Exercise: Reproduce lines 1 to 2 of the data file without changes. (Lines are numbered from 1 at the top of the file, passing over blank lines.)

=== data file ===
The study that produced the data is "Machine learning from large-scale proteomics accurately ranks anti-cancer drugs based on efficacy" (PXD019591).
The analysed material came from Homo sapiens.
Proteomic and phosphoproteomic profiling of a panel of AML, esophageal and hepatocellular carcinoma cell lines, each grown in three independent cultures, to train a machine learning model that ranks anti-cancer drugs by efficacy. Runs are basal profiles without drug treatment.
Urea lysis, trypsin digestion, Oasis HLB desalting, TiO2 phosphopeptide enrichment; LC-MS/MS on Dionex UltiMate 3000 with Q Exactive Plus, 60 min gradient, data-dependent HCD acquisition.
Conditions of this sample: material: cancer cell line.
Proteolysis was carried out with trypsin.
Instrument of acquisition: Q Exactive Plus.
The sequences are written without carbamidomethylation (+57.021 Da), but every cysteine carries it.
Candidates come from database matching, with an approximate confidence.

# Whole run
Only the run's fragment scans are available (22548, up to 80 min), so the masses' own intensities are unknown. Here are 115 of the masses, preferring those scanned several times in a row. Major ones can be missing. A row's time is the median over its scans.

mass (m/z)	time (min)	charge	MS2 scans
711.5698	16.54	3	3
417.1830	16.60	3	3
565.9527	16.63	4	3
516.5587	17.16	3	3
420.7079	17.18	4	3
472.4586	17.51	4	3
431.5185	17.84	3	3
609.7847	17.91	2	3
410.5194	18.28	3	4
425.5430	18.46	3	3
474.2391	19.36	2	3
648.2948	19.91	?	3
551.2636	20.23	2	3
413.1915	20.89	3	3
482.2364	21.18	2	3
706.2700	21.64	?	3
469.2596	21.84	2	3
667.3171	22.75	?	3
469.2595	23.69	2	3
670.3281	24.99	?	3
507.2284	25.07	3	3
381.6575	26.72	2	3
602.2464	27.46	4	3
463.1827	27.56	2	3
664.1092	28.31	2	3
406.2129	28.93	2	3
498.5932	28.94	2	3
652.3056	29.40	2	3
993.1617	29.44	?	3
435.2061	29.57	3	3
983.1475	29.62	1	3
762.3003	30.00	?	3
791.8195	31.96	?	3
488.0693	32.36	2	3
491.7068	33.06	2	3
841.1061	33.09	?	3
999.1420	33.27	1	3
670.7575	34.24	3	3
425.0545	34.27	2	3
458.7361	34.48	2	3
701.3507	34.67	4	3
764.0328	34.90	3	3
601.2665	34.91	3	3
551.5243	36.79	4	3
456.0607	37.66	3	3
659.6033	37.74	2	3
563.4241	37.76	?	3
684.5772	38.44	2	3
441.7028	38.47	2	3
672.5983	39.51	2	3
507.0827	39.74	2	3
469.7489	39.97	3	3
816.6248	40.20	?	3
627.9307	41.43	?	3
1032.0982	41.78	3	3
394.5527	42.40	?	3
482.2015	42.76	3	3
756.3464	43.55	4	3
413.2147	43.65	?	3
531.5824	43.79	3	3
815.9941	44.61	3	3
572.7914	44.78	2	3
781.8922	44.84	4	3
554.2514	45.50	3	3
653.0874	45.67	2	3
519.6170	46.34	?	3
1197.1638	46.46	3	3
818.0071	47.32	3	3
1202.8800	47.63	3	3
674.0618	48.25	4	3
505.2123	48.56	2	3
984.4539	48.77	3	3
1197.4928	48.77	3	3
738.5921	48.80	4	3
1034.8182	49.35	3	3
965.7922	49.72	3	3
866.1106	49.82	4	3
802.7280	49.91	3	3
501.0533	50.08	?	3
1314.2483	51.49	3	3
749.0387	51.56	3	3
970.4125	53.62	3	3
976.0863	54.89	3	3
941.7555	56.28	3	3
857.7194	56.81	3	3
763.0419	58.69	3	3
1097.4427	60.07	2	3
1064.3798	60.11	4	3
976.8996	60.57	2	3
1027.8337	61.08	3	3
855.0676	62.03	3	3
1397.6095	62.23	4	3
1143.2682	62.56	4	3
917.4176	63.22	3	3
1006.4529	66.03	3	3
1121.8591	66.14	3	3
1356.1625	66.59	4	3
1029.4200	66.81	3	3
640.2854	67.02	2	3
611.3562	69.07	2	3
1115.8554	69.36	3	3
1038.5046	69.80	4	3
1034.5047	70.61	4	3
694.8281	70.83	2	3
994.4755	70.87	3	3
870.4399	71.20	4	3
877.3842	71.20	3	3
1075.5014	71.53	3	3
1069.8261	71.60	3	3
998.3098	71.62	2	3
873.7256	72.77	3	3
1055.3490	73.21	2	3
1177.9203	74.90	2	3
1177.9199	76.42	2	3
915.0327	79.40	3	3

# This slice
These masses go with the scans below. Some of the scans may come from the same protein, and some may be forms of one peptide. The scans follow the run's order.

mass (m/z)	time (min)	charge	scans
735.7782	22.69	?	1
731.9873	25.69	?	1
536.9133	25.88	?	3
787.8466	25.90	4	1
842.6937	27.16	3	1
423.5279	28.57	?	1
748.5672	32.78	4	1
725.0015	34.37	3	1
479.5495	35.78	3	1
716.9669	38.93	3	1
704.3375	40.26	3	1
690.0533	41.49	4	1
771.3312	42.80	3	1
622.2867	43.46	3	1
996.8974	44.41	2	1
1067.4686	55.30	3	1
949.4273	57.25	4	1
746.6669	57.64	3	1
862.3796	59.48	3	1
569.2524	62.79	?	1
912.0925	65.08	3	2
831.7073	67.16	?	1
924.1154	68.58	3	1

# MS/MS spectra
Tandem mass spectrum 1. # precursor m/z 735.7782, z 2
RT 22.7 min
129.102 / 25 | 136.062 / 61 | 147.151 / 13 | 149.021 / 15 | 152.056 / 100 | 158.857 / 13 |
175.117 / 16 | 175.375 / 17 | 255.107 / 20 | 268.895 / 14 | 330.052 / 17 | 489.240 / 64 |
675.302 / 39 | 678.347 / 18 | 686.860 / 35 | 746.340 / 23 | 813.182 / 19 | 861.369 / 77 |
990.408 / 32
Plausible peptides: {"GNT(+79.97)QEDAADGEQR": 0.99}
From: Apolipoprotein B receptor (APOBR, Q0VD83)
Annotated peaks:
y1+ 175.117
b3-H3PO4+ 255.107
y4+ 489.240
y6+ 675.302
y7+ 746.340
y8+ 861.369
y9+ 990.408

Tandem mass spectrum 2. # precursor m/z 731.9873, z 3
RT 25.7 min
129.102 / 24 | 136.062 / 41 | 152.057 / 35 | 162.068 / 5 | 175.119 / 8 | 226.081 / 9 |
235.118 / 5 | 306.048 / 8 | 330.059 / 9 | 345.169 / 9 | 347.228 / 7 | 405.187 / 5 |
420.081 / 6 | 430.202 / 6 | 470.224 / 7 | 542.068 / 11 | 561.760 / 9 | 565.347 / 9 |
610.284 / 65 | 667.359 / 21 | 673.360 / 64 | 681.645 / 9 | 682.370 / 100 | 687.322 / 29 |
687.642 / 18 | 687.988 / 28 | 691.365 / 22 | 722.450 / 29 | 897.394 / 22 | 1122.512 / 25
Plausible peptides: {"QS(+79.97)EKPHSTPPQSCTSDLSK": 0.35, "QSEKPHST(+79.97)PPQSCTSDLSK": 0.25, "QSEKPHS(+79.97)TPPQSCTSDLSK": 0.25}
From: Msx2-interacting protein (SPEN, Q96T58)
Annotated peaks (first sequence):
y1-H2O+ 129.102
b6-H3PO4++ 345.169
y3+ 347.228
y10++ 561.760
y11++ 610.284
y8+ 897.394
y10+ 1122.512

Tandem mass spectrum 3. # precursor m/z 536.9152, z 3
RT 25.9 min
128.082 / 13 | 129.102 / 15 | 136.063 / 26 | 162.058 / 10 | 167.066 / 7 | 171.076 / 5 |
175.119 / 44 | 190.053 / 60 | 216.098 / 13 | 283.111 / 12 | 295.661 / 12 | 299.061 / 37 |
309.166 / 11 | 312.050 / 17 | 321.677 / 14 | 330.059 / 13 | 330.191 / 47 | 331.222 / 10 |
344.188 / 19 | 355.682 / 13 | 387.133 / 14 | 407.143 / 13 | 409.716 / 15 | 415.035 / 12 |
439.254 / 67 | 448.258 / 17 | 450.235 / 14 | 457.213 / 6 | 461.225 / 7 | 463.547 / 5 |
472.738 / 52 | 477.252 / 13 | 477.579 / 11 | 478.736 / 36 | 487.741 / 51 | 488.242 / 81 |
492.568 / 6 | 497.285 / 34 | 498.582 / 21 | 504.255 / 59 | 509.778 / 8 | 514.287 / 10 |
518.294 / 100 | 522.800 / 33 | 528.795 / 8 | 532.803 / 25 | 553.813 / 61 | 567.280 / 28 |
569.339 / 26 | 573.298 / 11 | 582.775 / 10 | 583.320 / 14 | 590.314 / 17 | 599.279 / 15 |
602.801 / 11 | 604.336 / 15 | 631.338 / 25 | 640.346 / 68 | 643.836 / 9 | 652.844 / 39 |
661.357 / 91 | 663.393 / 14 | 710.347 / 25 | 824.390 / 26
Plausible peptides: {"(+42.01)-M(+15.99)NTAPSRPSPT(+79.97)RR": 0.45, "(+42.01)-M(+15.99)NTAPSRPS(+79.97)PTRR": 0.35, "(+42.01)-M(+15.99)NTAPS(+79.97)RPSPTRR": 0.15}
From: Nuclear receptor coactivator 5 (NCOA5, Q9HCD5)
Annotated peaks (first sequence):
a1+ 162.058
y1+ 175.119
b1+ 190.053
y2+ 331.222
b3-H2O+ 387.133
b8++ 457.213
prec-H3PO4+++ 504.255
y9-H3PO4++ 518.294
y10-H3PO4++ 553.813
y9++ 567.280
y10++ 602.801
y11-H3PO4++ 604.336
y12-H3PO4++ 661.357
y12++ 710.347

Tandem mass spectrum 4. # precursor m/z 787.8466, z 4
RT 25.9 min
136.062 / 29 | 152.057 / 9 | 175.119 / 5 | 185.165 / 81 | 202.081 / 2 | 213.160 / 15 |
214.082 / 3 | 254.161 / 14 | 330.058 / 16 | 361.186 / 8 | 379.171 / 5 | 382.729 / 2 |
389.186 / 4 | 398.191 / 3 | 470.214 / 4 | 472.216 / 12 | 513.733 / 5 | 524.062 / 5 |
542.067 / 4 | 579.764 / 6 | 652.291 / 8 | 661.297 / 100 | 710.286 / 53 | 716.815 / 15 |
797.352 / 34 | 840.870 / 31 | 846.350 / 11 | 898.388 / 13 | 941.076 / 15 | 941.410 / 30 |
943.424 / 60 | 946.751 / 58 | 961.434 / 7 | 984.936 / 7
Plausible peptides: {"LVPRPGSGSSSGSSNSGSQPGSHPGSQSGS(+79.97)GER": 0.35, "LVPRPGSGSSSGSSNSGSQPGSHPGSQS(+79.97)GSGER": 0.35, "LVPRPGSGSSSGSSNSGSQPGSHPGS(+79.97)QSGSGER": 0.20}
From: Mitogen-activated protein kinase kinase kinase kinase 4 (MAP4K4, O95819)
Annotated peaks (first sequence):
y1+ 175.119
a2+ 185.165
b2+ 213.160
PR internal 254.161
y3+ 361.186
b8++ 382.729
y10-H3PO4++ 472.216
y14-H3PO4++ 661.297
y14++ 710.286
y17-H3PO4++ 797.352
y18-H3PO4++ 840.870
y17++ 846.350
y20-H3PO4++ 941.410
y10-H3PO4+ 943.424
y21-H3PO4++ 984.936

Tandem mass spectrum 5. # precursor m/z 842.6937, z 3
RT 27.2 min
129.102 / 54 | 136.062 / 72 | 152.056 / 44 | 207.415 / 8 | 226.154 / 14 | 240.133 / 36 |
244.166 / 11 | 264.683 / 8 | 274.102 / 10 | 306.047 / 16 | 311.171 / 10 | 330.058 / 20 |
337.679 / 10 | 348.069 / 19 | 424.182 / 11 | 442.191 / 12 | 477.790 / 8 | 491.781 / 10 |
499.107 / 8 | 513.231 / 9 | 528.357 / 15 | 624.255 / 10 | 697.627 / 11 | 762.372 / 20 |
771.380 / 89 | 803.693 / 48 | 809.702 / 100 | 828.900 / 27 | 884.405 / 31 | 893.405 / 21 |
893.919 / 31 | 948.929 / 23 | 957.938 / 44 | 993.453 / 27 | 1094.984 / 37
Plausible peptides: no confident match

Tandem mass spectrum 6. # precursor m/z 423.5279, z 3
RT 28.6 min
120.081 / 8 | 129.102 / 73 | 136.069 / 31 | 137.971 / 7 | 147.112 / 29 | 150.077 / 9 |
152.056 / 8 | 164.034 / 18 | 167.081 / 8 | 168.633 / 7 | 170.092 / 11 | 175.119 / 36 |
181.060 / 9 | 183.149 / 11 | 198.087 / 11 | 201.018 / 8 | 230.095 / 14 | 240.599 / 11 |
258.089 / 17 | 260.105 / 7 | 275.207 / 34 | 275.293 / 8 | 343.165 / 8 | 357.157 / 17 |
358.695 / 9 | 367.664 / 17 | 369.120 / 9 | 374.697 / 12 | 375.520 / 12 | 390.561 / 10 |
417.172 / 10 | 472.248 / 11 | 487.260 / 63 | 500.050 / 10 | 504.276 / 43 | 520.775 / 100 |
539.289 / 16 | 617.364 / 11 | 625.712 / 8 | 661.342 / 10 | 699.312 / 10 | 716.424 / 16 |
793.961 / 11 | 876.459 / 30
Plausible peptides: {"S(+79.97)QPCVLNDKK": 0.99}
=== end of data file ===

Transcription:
The study that produced the data is "Machine learning from large-scale proteomics accurately ranks anti-cancer drugs based on efficacy" (PXD019591).
The analysed material came from Homo sapiens.